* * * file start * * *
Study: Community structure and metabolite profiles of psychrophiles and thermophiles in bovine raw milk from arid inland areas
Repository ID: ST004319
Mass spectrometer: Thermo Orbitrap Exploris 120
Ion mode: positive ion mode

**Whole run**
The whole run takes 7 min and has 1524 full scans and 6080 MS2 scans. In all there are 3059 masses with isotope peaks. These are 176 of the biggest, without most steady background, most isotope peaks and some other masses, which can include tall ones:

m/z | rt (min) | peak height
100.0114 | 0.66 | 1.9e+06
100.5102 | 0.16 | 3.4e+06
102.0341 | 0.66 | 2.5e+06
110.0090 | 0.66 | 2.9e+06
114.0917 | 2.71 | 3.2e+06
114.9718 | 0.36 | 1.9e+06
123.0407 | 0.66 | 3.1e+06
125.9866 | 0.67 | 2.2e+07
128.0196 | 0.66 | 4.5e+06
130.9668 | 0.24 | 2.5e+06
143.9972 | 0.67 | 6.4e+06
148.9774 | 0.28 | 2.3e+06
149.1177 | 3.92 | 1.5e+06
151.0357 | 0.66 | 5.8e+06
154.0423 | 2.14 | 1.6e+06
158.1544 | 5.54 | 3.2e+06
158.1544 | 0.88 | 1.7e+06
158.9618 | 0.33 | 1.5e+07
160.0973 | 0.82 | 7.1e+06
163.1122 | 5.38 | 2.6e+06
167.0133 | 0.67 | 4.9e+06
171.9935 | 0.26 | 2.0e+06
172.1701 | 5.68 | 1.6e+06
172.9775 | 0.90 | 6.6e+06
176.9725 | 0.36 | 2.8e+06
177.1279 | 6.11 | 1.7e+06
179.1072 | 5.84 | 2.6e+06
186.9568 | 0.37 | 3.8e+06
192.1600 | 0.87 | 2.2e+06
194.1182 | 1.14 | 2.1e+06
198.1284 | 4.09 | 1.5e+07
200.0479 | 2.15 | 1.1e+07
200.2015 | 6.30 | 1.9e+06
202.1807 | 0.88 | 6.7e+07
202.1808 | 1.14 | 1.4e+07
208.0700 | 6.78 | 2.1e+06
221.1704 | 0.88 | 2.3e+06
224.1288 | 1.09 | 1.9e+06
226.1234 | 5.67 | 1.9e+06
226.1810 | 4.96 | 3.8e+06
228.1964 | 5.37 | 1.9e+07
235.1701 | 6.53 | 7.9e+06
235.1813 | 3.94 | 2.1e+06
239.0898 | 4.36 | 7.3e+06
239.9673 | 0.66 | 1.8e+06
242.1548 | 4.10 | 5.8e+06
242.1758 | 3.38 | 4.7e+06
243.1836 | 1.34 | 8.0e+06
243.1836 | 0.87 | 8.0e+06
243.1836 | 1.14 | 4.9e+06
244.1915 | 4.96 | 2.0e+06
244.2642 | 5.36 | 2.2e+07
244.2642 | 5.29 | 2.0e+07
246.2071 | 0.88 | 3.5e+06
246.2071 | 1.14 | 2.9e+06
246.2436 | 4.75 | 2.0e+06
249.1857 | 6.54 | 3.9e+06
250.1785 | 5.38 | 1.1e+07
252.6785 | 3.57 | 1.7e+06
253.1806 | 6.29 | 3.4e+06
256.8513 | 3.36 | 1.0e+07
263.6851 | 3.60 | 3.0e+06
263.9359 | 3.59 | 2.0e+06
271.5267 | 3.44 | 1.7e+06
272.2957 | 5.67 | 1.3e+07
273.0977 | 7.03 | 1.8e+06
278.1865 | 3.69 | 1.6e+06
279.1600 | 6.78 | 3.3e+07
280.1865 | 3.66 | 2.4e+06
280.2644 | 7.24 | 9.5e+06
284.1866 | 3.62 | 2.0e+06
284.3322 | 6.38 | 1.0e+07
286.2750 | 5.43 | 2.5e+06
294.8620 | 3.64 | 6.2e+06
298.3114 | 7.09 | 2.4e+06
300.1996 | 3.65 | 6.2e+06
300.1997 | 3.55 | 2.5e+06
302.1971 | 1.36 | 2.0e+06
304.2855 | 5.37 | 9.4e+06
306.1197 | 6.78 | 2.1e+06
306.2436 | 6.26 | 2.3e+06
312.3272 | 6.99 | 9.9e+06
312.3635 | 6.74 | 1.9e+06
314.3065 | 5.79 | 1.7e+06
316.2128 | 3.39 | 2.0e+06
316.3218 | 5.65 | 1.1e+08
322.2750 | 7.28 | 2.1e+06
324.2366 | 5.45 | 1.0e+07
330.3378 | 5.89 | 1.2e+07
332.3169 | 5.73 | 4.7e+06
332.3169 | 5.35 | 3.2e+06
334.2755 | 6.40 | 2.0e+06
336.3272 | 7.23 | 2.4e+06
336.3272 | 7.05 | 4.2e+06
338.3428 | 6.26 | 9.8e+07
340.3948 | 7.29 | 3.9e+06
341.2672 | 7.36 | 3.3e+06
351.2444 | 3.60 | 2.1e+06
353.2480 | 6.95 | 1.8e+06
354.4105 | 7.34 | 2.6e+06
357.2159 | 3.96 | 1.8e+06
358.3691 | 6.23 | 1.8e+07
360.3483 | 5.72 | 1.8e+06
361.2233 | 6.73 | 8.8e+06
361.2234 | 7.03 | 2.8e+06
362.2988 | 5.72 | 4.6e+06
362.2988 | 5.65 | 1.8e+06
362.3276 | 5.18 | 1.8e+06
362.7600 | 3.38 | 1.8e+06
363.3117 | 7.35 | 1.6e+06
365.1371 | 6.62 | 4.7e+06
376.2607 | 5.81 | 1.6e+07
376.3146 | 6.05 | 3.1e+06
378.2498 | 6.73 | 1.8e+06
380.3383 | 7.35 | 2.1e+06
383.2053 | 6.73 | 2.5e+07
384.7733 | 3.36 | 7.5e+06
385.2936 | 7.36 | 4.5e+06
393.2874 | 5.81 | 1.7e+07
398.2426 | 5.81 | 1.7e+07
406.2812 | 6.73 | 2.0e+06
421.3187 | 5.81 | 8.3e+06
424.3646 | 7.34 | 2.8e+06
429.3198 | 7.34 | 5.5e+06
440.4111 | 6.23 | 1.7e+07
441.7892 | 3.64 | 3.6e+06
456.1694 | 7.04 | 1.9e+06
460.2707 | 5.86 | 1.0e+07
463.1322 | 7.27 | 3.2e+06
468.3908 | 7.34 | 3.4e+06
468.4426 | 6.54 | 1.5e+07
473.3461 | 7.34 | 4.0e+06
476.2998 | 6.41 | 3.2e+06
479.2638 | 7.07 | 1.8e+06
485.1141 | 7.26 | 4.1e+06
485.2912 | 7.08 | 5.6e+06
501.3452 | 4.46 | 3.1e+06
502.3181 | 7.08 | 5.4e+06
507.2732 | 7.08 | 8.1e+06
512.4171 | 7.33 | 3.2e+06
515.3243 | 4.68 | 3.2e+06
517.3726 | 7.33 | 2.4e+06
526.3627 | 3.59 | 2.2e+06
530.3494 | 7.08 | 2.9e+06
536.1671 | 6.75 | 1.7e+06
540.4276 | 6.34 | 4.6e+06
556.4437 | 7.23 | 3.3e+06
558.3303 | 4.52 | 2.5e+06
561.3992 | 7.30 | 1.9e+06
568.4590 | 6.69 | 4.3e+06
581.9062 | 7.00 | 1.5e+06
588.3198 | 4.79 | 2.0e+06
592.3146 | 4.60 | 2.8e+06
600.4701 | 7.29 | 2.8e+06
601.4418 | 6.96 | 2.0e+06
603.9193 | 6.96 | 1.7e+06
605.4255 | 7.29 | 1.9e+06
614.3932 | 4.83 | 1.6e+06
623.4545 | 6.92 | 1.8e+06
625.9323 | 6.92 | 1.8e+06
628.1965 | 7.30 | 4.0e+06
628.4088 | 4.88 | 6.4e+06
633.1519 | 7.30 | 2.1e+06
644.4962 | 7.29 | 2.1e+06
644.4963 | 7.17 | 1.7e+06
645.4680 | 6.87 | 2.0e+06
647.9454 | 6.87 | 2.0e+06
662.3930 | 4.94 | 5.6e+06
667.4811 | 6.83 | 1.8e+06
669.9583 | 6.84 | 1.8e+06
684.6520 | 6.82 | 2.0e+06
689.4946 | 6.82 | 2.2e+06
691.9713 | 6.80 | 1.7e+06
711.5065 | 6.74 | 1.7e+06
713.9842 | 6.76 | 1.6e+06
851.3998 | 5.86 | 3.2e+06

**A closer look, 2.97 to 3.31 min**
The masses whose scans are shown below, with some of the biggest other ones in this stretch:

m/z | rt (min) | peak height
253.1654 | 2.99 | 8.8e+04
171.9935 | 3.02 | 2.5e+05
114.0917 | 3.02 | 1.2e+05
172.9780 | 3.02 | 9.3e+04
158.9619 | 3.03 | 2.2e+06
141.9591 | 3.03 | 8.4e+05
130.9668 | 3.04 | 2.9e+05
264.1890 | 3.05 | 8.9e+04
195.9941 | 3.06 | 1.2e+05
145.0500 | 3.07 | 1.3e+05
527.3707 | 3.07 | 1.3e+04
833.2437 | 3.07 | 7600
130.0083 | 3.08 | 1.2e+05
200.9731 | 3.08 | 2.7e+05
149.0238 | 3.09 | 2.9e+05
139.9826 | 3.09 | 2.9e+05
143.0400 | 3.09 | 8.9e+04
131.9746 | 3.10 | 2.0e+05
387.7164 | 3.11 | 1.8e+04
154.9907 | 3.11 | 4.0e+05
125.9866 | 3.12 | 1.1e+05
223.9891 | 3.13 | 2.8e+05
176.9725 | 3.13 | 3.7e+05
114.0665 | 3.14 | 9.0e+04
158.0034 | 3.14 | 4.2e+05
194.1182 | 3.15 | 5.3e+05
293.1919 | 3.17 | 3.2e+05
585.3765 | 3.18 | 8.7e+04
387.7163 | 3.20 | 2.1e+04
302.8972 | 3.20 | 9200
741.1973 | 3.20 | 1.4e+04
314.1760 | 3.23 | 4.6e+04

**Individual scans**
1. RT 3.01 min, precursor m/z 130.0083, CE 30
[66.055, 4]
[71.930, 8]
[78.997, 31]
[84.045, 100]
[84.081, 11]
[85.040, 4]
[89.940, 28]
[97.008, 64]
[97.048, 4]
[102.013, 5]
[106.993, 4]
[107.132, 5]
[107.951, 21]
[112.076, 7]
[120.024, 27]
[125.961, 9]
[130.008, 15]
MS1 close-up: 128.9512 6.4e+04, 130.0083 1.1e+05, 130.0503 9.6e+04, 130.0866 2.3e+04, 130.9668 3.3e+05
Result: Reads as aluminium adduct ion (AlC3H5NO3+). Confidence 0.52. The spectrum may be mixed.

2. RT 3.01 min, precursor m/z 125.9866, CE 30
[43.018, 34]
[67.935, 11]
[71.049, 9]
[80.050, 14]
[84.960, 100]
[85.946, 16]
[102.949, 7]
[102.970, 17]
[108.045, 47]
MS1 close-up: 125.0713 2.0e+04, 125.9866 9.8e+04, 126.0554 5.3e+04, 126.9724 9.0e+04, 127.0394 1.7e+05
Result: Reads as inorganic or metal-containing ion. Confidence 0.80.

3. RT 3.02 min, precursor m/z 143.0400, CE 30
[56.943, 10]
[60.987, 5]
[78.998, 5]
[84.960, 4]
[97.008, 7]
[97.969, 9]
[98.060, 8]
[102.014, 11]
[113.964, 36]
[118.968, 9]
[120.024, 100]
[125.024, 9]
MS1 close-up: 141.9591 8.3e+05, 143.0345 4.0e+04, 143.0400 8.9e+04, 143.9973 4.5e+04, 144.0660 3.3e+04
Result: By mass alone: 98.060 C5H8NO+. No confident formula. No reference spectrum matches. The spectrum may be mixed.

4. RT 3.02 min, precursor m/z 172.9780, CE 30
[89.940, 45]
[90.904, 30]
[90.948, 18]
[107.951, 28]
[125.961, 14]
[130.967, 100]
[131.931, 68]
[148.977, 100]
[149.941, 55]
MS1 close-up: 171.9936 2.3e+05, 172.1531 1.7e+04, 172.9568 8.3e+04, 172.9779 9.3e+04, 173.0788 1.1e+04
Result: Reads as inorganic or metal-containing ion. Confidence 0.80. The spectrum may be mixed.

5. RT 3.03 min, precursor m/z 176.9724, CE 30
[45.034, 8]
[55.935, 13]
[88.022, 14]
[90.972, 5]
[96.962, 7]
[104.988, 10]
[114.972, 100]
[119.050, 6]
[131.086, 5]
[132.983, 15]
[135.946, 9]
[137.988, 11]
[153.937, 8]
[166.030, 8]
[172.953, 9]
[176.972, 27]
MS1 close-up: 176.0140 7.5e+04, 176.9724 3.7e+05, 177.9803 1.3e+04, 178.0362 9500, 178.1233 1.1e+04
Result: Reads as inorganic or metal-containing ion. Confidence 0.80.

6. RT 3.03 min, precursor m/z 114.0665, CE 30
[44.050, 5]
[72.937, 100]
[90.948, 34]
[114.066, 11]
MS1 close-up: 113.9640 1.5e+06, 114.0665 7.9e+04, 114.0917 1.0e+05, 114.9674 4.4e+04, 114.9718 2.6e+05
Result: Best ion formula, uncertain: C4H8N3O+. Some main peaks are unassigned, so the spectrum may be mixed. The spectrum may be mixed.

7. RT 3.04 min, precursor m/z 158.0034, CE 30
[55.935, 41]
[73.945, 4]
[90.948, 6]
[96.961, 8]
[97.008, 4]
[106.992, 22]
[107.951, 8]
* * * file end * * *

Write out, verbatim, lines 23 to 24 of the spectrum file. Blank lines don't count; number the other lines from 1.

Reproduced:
158.1544 | 5.54 | 3.2e+06
158.1544 | 0.88 | 1.7e+06